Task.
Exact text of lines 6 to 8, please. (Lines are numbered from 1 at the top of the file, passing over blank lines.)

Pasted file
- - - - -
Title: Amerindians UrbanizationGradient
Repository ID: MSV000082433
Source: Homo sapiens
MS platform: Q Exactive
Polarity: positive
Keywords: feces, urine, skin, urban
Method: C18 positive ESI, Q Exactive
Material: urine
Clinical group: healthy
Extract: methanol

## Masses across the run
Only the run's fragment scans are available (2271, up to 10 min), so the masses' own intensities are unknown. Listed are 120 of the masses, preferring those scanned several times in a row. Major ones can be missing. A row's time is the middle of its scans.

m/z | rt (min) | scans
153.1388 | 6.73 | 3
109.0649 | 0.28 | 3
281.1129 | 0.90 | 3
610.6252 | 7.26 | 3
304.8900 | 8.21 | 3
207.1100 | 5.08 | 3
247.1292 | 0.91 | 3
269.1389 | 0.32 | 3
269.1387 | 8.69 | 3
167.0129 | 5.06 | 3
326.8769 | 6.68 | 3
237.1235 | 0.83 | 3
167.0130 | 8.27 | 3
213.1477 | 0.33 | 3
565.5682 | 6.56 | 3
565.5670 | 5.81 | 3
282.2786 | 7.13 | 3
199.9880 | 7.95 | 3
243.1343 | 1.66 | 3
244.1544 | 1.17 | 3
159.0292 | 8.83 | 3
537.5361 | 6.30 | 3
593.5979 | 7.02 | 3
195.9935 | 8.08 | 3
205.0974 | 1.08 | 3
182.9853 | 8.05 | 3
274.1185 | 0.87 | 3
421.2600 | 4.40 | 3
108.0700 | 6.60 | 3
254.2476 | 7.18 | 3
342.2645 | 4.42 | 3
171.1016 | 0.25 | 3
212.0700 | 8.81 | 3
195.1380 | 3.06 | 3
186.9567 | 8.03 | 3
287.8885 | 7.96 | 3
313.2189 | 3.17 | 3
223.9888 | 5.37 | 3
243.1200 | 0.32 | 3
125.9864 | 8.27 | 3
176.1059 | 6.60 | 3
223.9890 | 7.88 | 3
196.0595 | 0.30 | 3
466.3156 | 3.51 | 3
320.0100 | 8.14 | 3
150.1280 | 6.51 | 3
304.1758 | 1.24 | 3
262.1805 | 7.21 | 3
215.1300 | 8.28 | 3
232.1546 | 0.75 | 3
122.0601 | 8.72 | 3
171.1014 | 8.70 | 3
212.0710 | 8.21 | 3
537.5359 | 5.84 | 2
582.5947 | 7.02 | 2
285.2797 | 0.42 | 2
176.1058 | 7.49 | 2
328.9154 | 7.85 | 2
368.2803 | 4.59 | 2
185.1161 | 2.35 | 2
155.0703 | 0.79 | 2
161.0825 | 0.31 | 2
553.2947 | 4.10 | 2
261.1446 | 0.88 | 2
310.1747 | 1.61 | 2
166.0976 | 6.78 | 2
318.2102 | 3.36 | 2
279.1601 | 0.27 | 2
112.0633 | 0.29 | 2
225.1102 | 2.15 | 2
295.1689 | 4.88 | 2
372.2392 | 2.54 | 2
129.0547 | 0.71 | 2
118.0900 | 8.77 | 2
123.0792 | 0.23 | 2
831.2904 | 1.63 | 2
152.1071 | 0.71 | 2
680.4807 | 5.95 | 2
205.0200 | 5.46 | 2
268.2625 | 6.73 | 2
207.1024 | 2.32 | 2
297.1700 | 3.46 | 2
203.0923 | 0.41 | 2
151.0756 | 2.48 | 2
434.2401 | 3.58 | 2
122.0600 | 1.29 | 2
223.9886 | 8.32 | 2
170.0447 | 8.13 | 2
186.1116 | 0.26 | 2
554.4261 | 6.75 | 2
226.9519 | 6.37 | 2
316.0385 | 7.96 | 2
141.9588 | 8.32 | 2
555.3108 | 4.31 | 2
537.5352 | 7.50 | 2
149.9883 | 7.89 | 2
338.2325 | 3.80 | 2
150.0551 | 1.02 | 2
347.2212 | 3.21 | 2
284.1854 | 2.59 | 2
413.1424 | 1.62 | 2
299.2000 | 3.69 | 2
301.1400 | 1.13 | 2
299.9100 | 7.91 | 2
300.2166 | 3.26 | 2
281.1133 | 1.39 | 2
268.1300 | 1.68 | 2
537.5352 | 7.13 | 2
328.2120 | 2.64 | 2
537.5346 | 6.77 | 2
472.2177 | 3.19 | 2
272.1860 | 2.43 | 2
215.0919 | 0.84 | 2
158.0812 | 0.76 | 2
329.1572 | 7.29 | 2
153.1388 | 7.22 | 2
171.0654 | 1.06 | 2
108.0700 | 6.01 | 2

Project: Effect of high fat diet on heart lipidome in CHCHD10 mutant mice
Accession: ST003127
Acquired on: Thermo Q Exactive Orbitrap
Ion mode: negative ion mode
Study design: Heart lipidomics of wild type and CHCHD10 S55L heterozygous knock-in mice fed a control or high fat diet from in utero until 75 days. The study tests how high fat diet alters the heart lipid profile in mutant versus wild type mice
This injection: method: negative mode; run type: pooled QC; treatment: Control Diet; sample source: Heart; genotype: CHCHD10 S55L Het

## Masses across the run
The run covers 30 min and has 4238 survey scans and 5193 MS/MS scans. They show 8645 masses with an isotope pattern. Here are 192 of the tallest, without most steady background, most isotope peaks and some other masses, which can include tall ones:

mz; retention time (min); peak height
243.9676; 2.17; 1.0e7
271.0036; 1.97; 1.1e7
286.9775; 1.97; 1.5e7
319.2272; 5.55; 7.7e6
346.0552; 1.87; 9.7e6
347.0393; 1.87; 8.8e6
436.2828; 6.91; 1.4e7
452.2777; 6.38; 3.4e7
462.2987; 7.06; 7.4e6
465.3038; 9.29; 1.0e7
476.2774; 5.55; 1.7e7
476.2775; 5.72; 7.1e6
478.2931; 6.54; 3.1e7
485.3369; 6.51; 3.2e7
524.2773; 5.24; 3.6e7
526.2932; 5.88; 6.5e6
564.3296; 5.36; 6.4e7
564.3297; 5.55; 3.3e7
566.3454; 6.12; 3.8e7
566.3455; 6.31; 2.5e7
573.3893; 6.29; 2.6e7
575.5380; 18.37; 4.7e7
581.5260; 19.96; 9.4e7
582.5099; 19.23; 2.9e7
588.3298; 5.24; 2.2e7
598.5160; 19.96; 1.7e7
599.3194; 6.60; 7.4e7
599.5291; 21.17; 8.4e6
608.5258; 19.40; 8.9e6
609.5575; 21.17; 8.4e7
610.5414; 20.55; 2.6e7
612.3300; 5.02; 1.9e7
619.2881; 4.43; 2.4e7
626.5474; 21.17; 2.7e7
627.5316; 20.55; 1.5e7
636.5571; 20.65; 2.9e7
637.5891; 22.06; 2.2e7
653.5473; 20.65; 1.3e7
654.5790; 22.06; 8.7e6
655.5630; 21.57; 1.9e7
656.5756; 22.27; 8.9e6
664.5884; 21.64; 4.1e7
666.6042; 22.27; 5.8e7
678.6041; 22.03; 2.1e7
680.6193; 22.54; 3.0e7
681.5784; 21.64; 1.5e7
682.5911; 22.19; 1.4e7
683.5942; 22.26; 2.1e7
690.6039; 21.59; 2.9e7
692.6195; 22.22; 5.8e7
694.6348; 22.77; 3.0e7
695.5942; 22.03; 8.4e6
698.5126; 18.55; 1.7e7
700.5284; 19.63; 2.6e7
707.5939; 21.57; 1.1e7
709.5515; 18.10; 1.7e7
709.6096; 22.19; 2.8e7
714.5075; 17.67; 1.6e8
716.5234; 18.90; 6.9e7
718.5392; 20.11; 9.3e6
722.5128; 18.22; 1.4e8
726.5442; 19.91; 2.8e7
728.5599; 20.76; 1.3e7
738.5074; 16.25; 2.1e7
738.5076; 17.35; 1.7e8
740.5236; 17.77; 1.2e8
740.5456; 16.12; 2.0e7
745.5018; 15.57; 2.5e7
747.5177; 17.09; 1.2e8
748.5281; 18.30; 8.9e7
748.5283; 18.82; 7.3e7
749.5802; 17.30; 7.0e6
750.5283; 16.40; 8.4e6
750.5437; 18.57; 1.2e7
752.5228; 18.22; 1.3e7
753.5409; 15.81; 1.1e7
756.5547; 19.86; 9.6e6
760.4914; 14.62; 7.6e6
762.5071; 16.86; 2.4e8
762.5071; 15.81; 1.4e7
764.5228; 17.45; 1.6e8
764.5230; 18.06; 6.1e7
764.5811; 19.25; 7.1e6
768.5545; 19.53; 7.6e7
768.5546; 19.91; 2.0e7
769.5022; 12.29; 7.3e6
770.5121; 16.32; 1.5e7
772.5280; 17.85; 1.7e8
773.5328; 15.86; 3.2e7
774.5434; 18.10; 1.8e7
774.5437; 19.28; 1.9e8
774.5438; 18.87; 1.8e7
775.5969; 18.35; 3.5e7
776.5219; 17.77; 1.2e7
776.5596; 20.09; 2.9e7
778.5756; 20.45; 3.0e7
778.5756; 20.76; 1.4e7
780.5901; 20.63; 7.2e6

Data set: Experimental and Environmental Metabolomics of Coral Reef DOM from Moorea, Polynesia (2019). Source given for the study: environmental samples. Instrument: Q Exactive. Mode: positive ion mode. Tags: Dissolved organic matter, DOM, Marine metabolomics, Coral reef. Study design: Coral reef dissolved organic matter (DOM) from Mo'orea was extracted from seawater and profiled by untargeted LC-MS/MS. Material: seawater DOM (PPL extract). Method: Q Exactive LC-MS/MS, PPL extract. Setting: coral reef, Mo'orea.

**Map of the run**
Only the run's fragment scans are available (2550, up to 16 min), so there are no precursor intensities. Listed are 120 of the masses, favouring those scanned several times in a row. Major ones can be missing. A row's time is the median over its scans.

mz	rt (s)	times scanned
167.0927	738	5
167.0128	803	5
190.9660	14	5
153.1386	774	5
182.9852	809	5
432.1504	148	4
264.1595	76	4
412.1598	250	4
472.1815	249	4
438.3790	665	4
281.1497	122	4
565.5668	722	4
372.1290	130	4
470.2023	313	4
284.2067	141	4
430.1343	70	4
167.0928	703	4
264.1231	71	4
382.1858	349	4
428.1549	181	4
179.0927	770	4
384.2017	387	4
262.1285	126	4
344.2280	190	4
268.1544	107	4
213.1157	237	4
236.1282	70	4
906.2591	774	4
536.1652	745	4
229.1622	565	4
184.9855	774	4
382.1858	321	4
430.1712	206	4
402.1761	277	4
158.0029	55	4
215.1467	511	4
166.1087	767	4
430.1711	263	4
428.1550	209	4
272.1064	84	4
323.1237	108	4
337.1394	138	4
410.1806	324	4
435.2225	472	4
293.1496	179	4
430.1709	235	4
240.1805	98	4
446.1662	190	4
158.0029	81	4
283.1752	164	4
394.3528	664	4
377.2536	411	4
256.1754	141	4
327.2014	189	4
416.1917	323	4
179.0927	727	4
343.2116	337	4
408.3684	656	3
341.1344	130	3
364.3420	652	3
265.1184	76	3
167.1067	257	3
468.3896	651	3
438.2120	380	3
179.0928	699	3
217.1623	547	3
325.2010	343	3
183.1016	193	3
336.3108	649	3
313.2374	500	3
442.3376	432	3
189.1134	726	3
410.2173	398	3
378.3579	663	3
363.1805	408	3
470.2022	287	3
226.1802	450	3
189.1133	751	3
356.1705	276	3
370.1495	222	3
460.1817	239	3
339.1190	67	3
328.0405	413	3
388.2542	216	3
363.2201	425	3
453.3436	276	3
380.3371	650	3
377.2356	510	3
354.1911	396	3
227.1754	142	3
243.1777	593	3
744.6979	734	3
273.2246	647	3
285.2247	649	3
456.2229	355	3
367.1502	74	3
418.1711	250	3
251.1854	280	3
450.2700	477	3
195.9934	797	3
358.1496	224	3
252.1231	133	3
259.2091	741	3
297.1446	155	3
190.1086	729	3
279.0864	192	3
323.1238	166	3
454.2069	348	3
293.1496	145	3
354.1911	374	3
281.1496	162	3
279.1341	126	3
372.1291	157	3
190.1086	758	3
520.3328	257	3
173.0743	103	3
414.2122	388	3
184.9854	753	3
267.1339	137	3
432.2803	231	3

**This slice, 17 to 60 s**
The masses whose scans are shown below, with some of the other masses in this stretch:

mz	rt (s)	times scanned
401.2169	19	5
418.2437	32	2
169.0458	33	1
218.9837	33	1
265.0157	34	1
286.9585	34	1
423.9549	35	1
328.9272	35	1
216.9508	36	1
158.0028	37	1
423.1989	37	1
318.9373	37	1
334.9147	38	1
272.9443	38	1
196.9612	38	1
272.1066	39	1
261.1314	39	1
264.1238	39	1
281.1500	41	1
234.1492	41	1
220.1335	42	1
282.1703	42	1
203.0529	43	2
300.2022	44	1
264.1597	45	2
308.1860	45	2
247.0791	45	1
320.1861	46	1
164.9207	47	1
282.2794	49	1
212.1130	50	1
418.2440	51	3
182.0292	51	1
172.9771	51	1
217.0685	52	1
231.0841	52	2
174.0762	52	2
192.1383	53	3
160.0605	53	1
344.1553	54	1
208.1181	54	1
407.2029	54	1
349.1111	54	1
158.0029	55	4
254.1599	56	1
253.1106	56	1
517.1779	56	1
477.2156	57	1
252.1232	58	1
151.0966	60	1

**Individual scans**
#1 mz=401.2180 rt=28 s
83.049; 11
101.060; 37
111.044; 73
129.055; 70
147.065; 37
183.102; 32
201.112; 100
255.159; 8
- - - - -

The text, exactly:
Keywords: feces, urine, skin, urban
Method: C18 positive ESI, Q Exactive
Material: urine